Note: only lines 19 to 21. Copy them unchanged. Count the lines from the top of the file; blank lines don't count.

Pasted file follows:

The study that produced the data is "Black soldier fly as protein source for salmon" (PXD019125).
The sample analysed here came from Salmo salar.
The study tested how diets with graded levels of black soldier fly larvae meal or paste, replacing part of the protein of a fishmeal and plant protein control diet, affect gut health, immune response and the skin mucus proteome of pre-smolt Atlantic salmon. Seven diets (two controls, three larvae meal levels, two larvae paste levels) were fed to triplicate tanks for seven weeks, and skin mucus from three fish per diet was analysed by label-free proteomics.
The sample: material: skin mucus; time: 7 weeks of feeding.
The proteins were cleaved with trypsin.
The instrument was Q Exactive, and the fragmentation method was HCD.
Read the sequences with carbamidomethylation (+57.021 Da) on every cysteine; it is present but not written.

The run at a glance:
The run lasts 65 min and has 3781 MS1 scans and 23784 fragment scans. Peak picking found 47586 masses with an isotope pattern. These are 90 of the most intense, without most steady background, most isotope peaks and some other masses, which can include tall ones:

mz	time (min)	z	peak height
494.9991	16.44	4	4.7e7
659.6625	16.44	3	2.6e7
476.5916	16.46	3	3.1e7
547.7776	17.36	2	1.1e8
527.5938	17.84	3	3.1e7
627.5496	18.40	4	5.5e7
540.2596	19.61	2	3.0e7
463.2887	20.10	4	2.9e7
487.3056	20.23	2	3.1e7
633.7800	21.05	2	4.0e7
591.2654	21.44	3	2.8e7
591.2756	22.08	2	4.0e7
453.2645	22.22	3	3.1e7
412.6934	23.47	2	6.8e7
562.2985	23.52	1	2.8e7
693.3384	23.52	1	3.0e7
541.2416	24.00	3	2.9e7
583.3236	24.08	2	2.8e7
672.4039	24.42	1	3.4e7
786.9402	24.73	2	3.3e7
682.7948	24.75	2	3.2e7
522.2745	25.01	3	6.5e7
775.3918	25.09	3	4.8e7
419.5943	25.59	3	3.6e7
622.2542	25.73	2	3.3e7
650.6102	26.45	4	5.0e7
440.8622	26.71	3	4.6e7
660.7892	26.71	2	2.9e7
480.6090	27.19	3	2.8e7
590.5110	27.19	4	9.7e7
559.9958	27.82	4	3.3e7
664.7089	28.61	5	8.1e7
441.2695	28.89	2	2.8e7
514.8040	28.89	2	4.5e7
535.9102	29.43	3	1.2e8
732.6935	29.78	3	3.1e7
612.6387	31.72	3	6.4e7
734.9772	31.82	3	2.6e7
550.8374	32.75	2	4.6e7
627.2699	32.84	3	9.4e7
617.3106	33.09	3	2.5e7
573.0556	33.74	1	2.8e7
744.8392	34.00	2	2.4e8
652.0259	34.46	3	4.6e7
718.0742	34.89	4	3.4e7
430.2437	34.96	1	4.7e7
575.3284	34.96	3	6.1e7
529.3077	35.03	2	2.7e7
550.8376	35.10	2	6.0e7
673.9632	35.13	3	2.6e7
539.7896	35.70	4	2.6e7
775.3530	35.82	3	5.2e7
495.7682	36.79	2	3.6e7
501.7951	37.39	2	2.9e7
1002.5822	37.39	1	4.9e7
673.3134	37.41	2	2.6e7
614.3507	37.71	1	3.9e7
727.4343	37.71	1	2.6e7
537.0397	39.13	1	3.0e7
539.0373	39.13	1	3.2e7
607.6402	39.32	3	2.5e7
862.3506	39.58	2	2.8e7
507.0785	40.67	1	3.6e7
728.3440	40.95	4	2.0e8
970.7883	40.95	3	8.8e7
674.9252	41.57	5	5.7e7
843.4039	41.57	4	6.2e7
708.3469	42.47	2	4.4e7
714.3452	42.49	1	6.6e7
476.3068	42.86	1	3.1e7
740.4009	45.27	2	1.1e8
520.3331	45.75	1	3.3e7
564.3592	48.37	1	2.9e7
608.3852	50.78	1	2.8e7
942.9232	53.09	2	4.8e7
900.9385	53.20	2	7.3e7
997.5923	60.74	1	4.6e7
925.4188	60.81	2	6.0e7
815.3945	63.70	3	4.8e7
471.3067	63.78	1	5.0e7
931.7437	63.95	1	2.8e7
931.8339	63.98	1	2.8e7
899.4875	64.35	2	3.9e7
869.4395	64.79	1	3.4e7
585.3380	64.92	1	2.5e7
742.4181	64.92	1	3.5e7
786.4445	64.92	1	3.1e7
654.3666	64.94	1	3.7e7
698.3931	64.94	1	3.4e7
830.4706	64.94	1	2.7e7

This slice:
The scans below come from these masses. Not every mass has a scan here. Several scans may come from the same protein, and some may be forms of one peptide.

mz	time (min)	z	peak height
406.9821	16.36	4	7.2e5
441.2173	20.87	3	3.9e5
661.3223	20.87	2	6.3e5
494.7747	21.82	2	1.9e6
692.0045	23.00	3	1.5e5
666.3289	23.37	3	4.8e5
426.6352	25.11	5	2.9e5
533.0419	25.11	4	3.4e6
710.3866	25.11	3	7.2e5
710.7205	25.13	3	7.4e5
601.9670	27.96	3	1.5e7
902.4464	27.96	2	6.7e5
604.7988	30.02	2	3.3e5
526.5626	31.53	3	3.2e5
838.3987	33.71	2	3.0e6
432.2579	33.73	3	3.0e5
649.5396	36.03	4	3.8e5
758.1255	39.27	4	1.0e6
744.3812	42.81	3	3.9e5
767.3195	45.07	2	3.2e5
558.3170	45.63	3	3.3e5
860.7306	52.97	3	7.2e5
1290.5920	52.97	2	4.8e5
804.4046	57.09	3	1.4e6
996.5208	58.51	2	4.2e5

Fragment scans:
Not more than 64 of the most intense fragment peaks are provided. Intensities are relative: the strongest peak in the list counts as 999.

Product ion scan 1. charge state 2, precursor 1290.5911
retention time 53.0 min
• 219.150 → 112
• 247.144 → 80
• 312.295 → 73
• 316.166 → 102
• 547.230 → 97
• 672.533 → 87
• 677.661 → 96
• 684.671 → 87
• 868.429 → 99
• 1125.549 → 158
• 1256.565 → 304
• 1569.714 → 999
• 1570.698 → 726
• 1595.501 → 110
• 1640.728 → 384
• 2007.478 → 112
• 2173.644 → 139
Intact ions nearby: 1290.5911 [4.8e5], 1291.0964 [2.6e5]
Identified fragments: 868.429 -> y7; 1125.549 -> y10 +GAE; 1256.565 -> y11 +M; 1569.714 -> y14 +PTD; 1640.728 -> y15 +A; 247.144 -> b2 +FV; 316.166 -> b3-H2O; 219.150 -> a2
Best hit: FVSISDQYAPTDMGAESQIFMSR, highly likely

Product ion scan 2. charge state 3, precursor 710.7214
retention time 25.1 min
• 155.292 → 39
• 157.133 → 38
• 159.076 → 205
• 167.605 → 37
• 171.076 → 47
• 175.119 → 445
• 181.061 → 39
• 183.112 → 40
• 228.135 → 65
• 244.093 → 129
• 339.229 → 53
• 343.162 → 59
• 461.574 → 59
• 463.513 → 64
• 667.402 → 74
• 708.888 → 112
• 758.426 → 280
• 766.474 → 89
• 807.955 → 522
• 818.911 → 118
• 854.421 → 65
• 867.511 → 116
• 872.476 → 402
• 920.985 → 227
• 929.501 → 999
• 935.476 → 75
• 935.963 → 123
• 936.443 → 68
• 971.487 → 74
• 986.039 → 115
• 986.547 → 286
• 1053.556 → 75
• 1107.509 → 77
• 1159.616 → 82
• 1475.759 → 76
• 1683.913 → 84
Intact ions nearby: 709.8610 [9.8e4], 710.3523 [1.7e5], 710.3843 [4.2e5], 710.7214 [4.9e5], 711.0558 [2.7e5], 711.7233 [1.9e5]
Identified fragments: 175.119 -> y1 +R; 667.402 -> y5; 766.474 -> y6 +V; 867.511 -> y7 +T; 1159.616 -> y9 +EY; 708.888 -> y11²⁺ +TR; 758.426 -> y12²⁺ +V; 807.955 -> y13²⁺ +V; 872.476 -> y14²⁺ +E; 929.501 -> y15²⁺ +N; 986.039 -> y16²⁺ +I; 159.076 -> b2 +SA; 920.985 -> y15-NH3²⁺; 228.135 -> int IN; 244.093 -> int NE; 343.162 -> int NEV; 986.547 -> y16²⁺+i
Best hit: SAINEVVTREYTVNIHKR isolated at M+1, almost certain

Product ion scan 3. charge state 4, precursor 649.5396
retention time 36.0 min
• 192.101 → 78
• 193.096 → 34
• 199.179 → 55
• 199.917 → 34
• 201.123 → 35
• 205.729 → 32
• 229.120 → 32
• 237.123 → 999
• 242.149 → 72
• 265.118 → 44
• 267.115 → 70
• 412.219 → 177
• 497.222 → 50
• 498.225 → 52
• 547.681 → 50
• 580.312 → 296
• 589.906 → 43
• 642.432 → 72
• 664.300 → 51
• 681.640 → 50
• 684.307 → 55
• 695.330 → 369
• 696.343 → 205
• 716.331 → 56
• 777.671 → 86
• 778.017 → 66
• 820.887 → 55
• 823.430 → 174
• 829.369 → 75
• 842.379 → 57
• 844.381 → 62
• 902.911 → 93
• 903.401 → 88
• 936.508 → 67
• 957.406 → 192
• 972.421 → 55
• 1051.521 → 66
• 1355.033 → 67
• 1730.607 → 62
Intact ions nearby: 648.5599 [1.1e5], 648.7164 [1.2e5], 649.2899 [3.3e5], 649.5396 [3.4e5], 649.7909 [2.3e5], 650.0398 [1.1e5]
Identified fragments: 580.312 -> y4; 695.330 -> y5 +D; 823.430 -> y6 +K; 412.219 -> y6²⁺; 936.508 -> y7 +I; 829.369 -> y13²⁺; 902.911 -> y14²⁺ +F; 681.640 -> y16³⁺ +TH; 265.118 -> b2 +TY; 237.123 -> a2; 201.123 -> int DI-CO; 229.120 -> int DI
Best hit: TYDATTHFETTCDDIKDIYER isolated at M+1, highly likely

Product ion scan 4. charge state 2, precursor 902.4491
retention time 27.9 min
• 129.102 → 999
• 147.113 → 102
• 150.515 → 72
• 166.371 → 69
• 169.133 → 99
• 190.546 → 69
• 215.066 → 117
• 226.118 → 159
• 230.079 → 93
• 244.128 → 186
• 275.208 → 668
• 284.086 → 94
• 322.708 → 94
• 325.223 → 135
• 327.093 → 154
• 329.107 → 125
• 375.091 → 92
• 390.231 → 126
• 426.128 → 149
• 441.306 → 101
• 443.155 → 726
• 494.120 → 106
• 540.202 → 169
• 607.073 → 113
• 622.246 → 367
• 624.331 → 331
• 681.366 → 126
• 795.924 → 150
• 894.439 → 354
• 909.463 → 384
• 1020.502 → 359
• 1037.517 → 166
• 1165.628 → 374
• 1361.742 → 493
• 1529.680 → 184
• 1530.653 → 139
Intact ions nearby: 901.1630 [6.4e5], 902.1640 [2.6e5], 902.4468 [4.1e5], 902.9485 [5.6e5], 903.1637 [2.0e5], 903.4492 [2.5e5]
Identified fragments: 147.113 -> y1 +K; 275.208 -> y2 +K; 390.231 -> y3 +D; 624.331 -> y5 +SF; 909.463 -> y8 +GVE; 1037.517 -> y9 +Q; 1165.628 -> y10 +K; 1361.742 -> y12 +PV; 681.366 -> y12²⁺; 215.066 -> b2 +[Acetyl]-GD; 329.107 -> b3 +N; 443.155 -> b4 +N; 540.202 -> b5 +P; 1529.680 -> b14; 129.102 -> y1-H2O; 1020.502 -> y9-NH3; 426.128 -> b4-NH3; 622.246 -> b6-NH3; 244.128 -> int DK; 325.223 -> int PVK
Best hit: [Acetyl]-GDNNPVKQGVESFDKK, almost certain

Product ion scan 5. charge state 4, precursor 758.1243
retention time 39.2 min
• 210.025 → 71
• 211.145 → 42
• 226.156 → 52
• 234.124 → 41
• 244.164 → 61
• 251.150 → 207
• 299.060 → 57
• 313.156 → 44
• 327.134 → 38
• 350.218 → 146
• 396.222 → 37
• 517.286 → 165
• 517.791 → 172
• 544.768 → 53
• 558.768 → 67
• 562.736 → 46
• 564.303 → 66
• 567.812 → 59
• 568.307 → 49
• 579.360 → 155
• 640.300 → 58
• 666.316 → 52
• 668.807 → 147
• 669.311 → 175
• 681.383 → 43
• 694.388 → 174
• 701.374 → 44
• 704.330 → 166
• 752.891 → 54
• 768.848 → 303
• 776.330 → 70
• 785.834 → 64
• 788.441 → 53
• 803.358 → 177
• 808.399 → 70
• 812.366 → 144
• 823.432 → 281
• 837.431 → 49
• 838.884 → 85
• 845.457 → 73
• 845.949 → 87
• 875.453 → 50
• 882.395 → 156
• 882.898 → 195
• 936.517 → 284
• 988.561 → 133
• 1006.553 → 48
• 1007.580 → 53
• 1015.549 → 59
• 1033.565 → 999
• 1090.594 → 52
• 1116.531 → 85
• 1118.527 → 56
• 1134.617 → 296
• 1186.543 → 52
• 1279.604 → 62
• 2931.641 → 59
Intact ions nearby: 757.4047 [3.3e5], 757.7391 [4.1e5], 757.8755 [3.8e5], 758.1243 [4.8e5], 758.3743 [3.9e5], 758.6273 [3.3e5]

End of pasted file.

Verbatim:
487.3056	20.23	2	3.1e7
633.7800	21.05	2	4.0e7
591.2654	21.44	3	2.8e7